12/14/2011 – SCOTT AIR FORCE BASE, Ill. (AFNS) — Improved safety, operational effectiveness and efficiency are just a few reasons Air Mobility Command officials are looking into using tablet devices such as electronic flight bags for aircrew members reference materials in the cockpit during in-flight emergencies.

“Moving from a paper-based to an electronically-based flight publication system will not only enhance operational effectiveness, it can also save the Department of Defense time and money,” said Maj. Gen. Rick Martin, the AMC Director of Operations.

In coming months, AMC will be conducting an in-depth analysis of EFB implementation on multiple airframes based on earlier test results from a study at Travis Air Force Base, Calif.

Officials anticipate a final decision on the EFB initiative by early spring with the goal of using the devices across the total force mobility fleet.

As part of the DOD’s efficiency efforts, AMC is always on the lookout for innovative, cost-effective solutions that also enhance mission effectiveness, Martin said. “Electronic flight bags are becoming an industry standard due to their operational, environmental and cost savings benefits,” Martin said.

“While AMC’s mission is similar to commercial carriers in several ways, we are examining every factor before we make a decision,” he said. “We must ensure that the technology not only augments our mission capability, but it would be employed to the maximum extent possible and that we implement appropriate control measures.”

According to Maj. Pete Birchenough, who heads AMC’s EFB test, the Mobility Air Forces fleet’s required flying charts are updated every 28 days.

“This equates to approximately 70 pounds of paper per aircraft each month that must be meticulously sorted, accounted for, and updated,” Birchenough said. “Accomplishing this one publication at a time requires considerable manpower and detracts from higher-priority tasks.”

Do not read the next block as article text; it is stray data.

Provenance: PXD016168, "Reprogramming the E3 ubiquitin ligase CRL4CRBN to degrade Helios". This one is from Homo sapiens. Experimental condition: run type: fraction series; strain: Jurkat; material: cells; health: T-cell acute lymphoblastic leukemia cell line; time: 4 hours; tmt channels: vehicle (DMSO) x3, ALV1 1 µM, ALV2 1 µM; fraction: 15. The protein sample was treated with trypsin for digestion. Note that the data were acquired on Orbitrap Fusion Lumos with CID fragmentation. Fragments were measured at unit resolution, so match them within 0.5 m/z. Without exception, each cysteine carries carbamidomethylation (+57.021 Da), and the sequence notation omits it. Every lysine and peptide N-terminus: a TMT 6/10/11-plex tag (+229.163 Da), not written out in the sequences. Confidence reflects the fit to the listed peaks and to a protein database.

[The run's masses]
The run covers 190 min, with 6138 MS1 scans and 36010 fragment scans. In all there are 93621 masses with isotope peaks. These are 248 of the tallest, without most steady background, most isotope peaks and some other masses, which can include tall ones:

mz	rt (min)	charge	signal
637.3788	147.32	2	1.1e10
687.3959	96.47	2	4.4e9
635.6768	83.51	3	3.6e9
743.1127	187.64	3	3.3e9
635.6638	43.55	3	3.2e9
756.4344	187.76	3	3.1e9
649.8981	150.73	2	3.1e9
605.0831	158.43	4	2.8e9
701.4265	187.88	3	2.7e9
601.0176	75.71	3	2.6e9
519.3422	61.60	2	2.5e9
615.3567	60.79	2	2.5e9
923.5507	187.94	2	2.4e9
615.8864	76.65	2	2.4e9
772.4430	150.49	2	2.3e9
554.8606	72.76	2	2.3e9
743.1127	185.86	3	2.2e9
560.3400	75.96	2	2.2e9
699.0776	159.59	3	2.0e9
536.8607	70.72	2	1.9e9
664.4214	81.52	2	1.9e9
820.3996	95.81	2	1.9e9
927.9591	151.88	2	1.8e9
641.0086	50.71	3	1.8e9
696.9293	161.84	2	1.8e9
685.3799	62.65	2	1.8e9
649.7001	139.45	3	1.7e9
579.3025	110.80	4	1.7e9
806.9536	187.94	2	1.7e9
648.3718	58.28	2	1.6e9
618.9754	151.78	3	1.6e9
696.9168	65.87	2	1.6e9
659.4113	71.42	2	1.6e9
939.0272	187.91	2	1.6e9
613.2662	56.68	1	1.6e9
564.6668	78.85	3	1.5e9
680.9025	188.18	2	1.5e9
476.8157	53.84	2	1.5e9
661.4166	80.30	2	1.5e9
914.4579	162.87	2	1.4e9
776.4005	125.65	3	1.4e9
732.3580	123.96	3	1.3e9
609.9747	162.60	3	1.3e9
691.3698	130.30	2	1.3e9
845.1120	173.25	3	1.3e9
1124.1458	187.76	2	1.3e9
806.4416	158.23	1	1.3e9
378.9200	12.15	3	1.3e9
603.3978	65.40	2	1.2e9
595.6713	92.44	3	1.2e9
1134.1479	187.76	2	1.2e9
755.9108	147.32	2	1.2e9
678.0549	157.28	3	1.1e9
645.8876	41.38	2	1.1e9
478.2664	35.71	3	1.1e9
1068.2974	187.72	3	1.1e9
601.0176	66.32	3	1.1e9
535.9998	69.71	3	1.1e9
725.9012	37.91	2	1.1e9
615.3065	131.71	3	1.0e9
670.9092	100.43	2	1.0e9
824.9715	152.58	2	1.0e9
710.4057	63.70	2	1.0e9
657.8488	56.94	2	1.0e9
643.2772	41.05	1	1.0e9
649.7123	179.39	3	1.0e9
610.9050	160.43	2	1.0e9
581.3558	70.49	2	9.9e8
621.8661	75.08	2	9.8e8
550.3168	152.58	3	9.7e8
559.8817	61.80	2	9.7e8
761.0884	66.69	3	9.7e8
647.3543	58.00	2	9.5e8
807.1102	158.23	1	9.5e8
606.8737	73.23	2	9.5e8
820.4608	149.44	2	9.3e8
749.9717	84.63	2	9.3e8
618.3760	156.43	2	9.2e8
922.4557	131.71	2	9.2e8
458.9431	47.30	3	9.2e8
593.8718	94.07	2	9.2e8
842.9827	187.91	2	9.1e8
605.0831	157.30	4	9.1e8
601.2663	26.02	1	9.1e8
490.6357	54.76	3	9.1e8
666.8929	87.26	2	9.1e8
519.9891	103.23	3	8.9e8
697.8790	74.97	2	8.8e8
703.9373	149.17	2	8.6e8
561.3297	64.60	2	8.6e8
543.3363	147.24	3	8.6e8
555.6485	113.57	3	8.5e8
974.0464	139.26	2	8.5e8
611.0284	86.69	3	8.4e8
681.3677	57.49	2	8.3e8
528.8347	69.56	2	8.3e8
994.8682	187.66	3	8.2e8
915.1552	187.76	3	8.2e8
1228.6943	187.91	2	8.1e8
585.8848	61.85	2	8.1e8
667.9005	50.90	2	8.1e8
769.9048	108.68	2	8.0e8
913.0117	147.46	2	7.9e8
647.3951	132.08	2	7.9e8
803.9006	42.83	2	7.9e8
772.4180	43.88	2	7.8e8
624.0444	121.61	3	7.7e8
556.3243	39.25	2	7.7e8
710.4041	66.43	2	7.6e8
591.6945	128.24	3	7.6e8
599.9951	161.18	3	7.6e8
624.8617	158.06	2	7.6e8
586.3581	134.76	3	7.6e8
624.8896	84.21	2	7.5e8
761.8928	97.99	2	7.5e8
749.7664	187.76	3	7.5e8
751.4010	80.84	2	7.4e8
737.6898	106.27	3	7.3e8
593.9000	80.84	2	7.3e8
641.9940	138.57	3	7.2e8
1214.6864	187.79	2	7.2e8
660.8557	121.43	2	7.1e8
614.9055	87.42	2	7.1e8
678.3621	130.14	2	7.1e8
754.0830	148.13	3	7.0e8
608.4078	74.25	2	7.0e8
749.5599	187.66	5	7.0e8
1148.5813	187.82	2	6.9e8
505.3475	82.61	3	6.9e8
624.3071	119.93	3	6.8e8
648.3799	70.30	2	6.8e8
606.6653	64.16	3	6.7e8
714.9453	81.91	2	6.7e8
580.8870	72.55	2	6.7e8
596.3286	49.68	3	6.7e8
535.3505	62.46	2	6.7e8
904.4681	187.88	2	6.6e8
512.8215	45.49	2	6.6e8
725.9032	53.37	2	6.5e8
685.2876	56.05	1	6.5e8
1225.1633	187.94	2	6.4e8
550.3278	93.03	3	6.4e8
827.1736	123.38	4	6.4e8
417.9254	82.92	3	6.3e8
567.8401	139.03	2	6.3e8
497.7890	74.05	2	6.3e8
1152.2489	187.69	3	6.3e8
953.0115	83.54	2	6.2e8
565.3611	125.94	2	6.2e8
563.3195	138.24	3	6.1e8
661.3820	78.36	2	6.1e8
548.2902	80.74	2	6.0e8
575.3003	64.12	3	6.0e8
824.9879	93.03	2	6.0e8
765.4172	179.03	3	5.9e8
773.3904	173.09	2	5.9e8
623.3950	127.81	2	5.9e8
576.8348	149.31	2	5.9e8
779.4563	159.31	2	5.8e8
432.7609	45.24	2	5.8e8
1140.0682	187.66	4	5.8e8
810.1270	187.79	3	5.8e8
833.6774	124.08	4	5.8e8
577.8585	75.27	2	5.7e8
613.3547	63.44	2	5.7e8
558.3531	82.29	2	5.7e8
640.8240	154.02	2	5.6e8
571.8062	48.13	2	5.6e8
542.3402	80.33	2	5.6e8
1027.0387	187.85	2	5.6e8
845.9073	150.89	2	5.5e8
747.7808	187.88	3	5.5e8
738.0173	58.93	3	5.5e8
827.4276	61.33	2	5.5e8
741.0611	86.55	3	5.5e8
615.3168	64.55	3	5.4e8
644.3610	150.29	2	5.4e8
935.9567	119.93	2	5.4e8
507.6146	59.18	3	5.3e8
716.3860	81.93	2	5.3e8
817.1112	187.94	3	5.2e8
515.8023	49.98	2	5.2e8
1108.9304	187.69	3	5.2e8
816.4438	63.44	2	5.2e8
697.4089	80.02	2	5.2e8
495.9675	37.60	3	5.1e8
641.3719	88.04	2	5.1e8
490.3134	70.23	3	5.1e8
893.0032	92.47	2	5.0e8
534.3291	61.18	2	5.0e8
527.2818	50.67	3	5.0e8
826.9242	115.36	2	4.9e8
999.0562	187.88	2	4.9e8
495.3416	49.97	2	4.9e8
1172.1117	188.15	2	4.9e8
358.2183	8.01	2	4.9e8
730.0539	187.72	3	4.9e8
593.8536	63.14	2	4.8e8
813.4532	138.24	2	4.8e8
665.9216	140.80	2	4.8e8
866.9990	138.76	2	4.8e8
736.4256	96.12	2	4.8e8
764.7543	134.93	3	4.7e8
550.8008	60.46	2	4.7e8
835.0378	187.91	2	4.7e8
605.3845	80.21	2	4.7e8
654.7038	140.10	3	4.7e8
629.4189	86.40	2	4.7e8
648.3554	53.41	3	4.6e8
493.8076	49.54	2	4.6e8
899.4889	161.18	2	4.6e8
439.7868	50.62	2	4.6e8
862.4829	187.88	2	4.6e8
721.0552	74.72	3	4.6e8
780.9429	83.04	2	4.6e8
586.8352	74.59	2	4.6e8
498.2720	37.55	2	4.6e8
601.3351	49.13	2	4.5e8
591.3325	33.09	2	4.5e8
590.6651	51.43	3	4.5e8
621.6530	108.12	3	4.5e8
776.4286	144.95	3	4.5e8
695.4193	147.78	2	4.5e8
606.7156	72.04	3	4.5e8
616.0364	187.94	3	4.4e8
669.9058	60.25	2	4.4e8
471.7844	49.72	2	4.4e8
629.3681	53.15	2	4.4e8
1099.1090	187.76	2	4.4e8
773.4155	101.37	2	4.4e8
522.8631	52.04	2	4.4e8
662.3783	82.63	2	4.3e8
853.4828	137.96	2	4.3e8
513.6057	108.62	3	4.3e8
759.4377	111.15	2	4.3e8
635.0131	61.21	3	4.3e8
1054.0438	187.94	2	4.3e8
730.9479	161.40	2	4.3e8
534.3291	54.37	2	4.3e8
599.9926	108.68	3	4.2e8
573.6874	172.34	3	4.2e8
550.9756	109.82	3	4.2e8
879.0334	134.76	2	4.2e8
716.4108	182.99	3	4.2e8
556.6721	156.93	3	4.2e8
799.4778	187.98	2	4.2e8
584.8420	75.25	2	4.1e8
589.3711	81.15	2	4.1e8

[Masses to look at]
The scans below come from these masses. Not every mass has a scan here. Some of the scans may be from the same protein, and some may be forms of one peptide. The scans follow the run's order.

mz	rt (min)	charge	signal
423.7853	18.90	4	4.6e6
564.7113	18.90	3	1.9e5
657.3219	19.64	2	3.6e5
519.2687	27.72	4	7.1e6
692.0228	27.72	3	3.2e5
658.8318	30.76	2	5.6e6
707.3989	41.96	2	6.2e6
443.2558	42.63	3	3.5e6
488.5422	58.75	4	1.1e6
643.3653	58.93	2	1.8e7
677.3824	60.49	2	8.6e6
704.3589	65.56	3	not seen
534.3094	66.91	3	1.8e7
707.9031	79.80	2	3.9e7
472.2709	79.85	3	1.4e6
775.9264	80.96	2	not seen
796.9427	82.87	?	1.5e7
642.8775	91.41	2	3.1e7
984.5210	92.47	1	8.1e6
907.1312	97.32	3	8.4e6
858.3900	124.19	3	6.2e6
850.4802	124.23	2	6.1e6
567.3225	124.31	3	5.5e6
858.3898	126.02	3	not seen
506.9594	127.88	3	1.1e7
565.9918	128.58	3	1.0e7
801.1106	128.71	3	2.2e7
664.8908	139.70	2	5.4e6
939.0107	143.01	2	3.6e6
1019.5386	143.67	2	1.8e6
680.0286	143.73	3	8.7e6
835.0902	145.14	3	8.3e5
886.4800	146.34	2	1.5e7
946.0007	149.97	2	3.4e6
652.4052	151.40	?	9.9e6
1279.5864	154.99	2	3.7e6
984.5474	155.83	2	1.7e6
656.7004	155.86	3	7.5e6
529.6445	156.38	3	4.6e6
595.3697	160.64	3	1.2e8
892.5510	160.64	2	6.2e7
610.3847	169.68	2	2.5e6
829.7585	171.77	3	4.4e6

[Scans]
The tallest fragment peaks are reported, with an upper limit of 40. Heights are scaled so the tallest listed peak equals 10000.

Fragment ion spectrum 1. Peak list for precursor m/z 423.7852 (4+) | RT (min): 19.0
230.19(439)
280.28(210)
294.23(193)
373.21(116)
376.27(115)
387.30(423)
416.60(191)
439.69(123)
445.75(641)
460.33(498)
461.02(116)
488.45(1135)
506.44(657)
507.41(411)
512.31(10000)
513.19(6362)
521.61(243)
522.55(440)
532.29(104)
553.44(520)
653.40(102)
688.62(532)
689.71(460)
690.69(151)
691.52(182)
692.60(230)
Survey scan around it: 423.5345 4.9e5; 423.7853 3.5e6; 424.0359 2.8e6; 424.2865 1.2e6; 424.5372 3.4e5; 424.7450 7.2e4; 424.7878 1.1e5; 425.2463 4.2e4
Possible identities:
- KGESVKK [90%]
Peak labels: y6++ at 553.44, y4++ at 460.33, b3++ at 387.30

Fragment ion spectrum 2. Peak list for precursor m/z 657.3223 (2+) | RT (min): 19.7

Additionally, each crew member’s flight bag contains required technical orders, flight manuals and regulations and various other flight-related materials that add weight — burning fuel on each mission. With air mobility’s rigorous operations tempo, the elimination of 70 pounds of paper on each mission over time could add up to serious fuel savings.

“With limited space in the cockpit and the amount of paper that each crew has to manage, it can quickly become controlled chaos,” Birchenough said. “An electronic flight bag could solve this issue by putting all information in one place to be recalled and updated almost immediately.”

Another likely benefit is the reduction of flight publication printing and distribution costs.

An executive order released by the White House on Nov. 9 promotes efficient spending, partly by cutting printing costs: “Agencies are encouraged to limit the publication and printing of hard copy documents and to presume that information should be provided in an electronic form, whenever practicable.”

AMC officials estimate a timely return on investment for EFB tablet devices. “The Air Force is historically devoted to efficiency, fully supports (the office of the secretary of defense) efforts and is committed to make every defense dollar count,” Martin said. If test results reveal that an electronic flight publication system would enhance operational effectiveness and prove cost-effective, then AMC’s next step would be to seek an EFB device that best fits mission requirements. “This is not a new initiative,” Martin said. “(Air Mobility Command) has been looking at tablet and mobile devices for several years as possible tools for increasing mission productivity, decreasing office automation costs and achieving other potential benefits such as portability and flexibility,” Martin said. “As the evaluation process wraps up during the coming months, we’re going to scrutinize all information on the table to make the best decision for our operators and our future force,” he said. USAF Official Article Here: